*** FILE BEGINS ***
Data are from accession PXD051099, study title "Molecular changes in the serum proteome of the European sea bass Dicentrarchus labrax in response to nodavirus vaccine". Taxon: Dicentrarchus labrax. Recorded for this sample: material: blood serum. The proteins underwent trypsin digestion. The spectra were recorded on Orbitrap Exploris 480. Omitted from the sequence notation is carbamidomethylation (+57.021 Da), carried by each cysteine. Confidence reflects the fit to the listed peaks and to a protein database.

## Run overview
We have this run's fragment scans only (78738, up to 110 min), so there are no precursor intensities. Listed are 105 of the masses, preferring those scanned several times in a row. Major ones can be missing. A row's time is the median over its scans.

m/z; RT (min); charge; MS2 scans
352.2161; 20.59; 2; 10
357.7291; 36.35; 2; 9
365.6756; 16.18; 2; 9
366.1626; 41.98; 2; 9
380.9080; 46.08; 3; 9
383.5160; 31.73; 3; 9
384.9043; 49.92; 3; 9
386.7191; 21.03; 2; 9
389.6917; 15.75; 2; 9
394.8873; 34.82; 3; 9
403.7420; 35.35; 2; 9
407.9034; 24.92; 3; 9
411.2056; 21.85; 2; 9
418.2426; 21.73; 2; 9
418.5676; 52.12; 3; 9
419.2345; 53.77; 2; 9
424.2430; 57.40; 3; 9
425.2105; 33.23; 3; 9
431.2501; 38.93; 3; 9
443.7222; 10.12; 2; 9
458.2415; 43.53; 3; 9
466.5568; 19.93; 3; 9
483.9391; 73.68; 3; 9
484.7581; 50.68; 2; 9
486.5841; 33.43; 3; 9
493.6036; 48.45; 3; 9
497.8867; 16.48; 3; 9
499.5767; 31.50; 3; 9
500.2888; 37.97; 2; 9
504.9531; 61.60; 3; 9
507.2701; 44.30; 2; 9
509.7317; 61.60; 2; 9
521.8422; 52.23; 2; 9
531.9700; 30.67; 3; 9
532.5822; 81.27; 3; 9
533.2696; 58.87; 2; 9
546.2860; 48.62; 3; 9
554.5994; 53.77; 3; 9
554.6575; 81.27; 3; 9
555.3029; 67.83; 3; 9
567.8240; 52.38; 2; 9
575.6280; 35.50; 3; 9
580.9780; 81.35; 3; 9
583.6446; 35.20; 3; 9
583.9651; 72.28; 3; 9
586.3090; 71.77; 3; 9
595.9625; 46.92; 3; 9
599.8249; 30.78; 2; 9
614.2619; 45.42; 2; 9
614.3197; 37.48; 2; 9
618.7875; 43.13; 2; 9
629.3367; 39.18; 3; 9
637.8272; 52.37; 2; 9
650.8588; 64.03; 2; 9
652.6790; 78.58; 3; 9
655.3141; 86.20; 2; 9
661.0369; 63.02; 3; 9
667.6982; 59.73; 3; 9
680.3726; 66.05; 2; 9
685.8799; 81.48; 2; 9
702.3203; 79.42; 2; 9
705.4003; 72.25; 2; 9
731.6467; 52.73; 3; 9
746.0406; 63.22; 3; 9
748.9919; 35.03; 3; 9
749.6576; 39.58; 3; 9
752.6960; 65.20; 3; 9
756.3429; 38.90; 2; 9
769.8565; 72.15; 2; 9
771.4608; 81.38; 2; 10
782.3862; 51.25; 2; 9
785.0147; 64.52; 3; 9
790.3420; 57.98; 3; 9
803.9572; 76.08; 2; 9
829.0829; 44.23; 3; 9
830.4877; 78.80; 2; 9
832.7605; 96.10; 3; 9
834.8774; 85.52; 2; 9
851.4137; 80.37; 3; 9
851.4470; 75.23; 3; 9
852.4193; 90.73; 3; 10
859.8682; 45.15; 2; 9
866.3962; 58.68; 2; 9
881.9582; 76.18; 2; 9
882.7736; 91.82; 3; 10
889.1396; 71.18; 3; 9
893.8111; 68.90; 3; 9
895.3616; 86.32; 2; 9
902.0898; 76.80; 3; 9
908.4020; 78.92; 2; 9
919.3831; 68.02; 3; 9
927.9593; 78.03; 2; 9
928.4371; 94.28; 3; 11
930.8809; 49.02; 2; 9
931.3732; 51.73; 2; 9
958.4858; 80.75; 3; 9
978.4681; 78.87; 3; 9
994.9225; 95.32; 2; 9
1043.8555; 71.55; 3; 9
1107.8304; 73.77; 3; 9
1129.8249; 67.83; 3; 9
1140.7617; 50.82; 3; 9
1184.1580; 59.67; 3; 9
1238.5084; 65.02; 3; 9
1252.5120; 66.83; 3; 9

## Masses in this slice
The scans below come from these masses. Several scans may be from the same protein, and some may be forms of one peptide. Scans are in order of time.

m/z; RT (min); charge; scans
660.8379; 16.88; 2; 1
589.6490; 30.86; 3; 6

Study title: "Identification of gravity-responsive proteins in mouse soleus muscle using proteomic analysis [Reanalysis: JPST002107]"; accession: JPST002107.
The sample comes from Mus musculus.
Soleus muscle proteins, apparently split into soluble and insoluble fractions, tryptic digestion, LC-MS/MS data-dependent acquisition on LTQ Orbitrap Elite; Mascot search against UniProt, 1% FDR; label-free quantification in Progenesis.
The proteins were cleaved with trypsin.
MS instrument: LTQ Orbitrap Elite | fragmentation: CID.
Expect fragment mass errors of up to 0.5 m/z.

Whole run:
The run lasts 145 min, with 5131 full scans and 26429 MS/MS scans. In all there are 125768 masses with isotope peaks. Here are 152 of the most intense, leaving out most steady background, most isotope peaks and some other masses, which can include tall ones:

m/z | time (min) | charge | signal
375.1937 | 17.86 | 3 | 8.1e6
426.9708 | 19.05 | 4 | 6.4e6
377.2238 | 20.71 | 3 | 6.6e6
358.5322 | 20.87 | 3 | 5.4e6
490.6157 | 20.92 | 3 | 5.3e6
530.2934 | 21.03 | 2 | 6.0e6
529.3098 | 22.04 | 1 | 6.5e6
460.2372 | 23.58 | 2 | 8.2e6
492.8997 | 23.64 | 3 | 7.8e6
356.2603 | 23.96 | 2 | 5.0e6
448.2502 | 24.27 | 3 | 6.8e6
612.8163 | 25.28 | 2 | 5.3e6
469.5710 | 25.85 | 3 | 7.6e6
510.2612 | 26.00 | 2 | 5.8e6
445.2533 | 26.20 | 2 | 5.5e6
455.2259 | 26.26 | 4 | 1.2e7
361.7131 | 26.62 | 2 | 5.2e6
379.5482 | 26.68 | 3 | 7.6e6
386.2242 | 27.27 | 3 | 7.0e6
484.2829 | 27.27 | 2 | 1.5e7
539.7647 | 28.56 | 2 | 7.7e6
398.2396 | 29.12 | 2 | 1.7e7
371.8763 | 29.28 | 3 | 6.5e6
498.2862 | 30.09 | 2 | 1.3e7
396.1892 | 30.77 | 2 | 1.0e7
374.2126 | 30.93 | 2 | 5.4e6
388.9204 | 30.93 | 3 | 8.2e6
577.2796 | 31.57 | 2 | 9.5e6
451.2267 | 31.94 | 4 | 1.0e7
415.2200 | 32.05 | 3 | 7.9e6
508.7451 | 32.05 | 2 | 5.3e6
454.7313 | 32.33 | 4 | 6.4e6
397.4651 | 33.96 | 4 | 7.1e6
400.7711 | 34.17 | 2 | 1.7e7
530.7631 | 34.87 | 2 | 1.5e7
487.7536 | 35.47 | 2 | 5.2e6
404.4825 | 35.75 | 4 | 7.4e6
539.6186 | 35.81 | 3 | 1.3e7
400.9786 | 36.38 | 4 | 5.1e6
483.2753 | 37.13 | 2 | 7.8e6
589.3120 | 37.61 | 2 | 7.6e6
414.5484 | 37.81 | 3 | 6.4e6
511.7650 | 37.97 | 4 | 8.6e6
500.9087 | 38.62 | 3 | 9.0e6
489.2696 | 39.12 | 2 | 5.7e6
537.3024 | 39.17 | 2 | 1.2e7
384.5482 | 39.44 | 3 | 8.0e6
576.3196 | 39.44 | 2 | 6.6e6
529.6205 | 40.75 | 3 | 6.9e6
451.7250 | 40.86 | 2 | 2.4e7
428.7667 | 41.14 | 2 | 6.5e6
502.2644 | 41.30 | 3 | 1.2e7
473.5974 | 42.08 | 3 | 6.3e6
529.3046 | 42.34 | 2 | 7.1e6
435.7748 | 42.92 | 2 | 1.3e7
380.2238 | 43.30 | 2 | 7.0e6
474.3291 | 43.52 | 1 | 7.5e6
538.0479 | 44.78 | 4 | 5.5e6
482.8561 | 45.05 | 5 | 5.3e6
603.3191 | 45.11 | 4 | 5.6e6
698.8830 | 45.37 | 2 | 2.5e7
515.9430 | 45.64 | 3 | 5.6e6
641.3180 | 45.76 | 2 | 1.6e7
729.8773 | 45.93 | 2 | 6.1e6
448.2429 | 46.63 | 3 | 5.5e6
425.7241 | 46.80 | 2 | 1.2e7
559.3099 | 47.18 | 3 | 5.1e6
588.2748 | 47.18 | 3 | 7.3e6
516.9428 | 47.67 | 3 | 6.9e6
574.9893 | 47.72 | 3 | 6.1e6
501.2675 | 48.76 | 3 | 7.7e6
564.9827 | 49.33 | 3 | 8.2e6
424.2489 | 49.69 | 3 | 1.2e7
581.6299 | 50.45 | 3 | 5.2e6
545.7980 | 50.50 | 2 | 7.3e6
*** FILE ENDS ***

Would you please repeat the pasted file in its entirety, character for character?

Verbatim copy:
Data are from accession PXD051099, study title "Molecular changes in the serum proteome of the European sea bass Dicentrarchus labrax in response to nodavirus vaccine". Taxon: Dicentrarchus labrax. Recorded for this sample: material: blood serum. The proteins underwent trypsin digestion. The spectra were recorded on Orbitrap Exploris 480. Omitted from the sequence notation is carbamidomethylation (+57.021 Da), carried by each cysteine. Confidence reflects the fit to the listed peaks and to a protein database.

## Run overview
We have this run's fragment scans only (78738, up to 110 min), so there are no precursor intensities. Listed are 105 of the masses, preferring those scanned several times in a row. Major ones can be missing. A row's time is the median over its scans.

m/z; RT (min); charge; MS2 scans
352.2161; 20.59; 2; 10
357.7291; 36.35; 2; 9
365.6756; 16.18; 2; 9
366.1626; 41.98; 2; 9
380.9080; 46.08; 3; 9
383.5160; 31.73; 3; 9
384.9043; 49.92; 3; 9
386.7191; 21.03; 2; 9
389.6917; 15.75; 2; 9
394.8873; 34.82; 3; 9
403.7420; 35.35; 2; 9
407.9034; 24.92; 3; 9
411.2056; 21.85; 2; 9
418.2426; 21.73; 2; 9
418.5676; 52.12; 3; 9
419.2345; 53.77; 2; 9
424.2430; 57.40; 3; 9
425.2105; 33.23; 3; 9
431.2501; 38.93; 3; 9
443.7222; 10.12; 2; 9
458.2415; 43.53; 3; 9
466.5568; 19.93; 3; 9
483.9391; 73.68; 3; 9
484.7581; 50.68; 2; 9
486.5841; 33.43; 3; 9
493.6036; 48.45; 3; 9
497.8867; 16.48; 3; 9
499.5767; 31.50; 3; 9
500.2888; 37.97; 2; 9
504.9531; 61.60; 3; 9
507.2701; 44.30; 2; 9
509.7317; 61.60; 2; 9
521.8422; 52.23; 2; 9
531.9700; 30.67; 3; 9
532.5822; 81.27; 3; 9
533.2696; 58.87; 2; 9
546.2860; 48.62; 3; 9
554.5994; 53.77; 3; 9
554.6575; 81.27; 3; 9
555.3029; 67.83; 3; 9
567.8240; 52.38; 2; 9
575.6280; 35.50; 3; 9
580.9780; 81.35; 3; 9
583.6446; 35.20; 3; 9
583.9651; 72.28; 3; 9
586.3090; 71.77; 3; 9
595.9625; 46.92; 3; 9
599.8249; 30.78; 2; 9
614.2619; 45.42; 2; 9
614.3197; 37.48; 2; 9
618.7875; 43.13; 2; 9
629.3367; 39.18; 3; 9
637.8272; 52.37; 2; 9
650.8588; 64.03; 2; 9
652.6790; 78.58; 3; 9
655.3141; 86.20; 2; 9
661.0369; 63.02; 3; 9
667.6982; 59.73; 3; 9
680.3726; 66.05; 2; 9
685.8799; 81.48; 2; 9
702.3203; 79.42; 2; 9
705.4003; 72.25; 2; 9
731.6467; 52.73; 3; 9
746.0406; 63.22; 3; 9
748.9919; 35.03; 3; 9
749.6576; 39.58; 3; 9
752.6960; 65.20; 3; 9
756.3429; 38.90; 2; 9
769.8565; 72.15; 2; 9
771.4608; 81.38; 2; 10
782.3862; 51.25; 2; 9
785.0147; 64.52; 3; 9
790.3420; 57.98; 3; 9
803.9572; 76.08; 2; 9
829.0829; 44.23; 3; 9
830.4877; 78.80; 2; 9
832.7605; 96.10; 3; 9
834.8774; 85.52; 2; 9
851.4137; 80.37; 3; 9
851.4470; 75.23; 3; 9
852.4193; 90.73; 3; 10
859.8682; 45.15; 2; 9
866.3962; 58.68; 2; 9
881.9582; 76.18; 2; 9
882.7736; 91.82; 3; 10
889.1396; 71.18; 3; 9
893.8111; 68.90; 3; 9
895.3616; 86.32; 2; 9
902.0898; 76.80; 3; 9
908.4020; 78.92; 2; 9
919.3831; 68.02; 3; 9
927.9593; 78.03; 2; 9
928.4371; 94.28; 3; 11
930.8809; 49.02; 2; 9
931.3732; 51.73; 2; 9
958.4858; 80.75; 3; 9
978.4681; 78.87; 3; 9
994.9225; 95.32; 2; 9
1043.8555; 71.55; 3; 9
1107.8304; 73.77; 3; 9
1129.8249; 67.83; 3; 9
1140.7617; 50.82; 3; 9
1184.1580; 59.67; 3; 9
1238.5084; 65.02; 3; 9
1252.5120; 66.83; 3; 9

## Masses in this slice
The scans below come from these masses. Several scans may be from the same protein, and some may be forms of one peptide. Scans are in order of time.

m/z; RT (min); charge; scans
660.8379; 16.88; 2; 1
589.6490; 30.86; 3; 6

Study title: "Identification of gravity-responsive proteins in mouse soleus muscle using proteomic analysis [Reanalysis: JPST002107]"; accession: JPST002107.
The sample comes from Mus musculus.
Soleus muscle proteins, apparently split into soluble and insoluble fractions, tryptic digestion, LC-MS/MS data-dependent acquisition on LTQ Orbitrap Elite; Mascot search against UniProt, 1% FDR; label-free quantification in Progenesis.
The proteins were cleaved with trypsin.
MS instrument: LTQ Orbitrap Elite | fragmentation: CID.
Expect fragment mass errors of up to 0.5 m/z.

Whole run:
The run lasts 145 min, with 5131 full scans and 26429 MS/MS scans. In all there are 125768 masses with isotope peaks. Here are 152 of the most intense, leaving out most steady background, most isotope peaks and some other masses, which can include tall ones:

m/z | time (min) | charge | signal
375.1937 | 17.86 | 3 | 8.1e6
426.9708 | 19.05 | 4 | 6.4e6
377.2238 | 20.71 | 3 | 6.6e6
358.5322 | 20.87 | 3 | 5.4e6
490.6157 | 20.92 | 3 | 5.3e6
530.2934 | 21.03 | 2 | 6.0e6
529.3098 | 22.04 | 1 | 6.5e6
460.2372 | 23.58 | 2 | 8.2e6
492.8997 | 23.64 | 3 | 7.8e6
356.2603 | 23.96 | 2 | 5.0e6
448.2502 | 24.27 | 3 | 6.8e6
612.8163 | 25.28 | 2 | 5.3e6
469.5710 | 25.85 | 3 | 7.6e6
510.2612 | 26.00 | 2 | 5.8e6
445.2533 | 26.20 | 2 | 5.5e6
455.2259 | 26.26 | 4 | 1.2e7
361.7131 | 26.62 | 2 | 5.2e6
379.5482 | 26.68 | 3 | 7.6e6
386.2242 | 27.27 | 3 | 7.0e6
484.2829 | 27.27 | 2 | 1.5e7
539.7647 | 28.56 | 2 | 7.7e6
398.2396 | 29.12 | 2 | 1.7e7
371.8763 | 29.28 | 3 | 6.5e6
498.2862 | 30.09 | 2 | 1.3e7
396.1892 | 30.77 | 2 | 1.0e7
374.2126 | 30.93 | 2 | 5.4e6
388.9204 | 30.93 | 3 | 8.2e6
577.2796 | 31.57 | 2 | 9.5e6
451.2267 | 31.94 | 4 | 1.0e7
415.2200 | 32.05 | 3 | 7.9e6
508.7451 | 32.05 | 2 | 5.3e6
454.7313 | 32.33 | 4 | 6.4e6
397.4651 | 33.96 | 4 | 7.1e6
400.7711 | 34.17 | 2 | 1.7e7
530.7631 | 34.87 | 2 | 1.5e7
487.7536 | 35.47 | 2 | 5.2e6
404.4825 | 35.75 | 4 | 7.4e6
539.6186 | 35.81 | 3 | 1.3e7
400.9786 | 36.38 | 4 | 5.1e6
483.2753 | 37.13 | 2 | 7.8e6
589.3120 | 37.61 | 2 | 7.6e6
414.5484 | 37.81 | 3 | 6.4e6
511.7650 | 37.97 | 4 | 8.6e6
500.9087 | 38.62 | 3 | 9.0e6
489.2696 | 39.12 | 2 | 5.7e6
537.3024 | 39.17 | 2 | 1.2e7
384.5482 | 39.44 | 3 | 8.0e6
576.3196 | 39.44 | 2 | 6.6e6
529.6205 | 40.75 | 3 | 6.9e6
451.7250 | 40.86 | 2 | 2.4e7
428.7667 | 41.14 | 2 | 6.5e6
502.2644 | 41.30 | 3 | 1.2e7
473.5974 | 42.08 | 3 | 6.3e6
529.3046 | 42.34 | 2 | 7.1e6
435.7748 | 42.92 | 2 | 1.3e7
380.2238 | 43.30 | 2 | 7.0e6
474.3291 | 43.52 | 1 | 7.5e6
538.0479 | 44.78 | 4 | 5.5e6
482.8561 | 45.05 | 5 | 5.3e6
603.3191 | 45.11 | 4 | 5.6e6
698.8830 | 45.37 | 2 | 2.5e7
515.9430 | 45.64 | 3 | 5.6e6
641.3180 | 45.76 | 2 | 1.6e7
729.8773 | 45.93 | 2 | 6.1e6
448.2429 | 46.63 | 3 | 5.5e6
425.7241 | 46.80 | 2 | 1.2e7
559.3099 | 47.18 | 3 | 5.1e6
588.2748 | 47.18 | 3 | 7.3e6
516.9428 | 47.67 | 3 | 6.9e6
574.9893 | 47.72 | 3 | 6.1e6
501.2675 | 48.76 | 3 | 7.7e6
564.9827 | 49.33 | 3 | 8.2e6
424.2489 | 49.69 | 3 | 1.2e7
581.6299 | 50.45 | 3 | 5.2e6
545.7980 | 50.50 | 2 | 7.3e6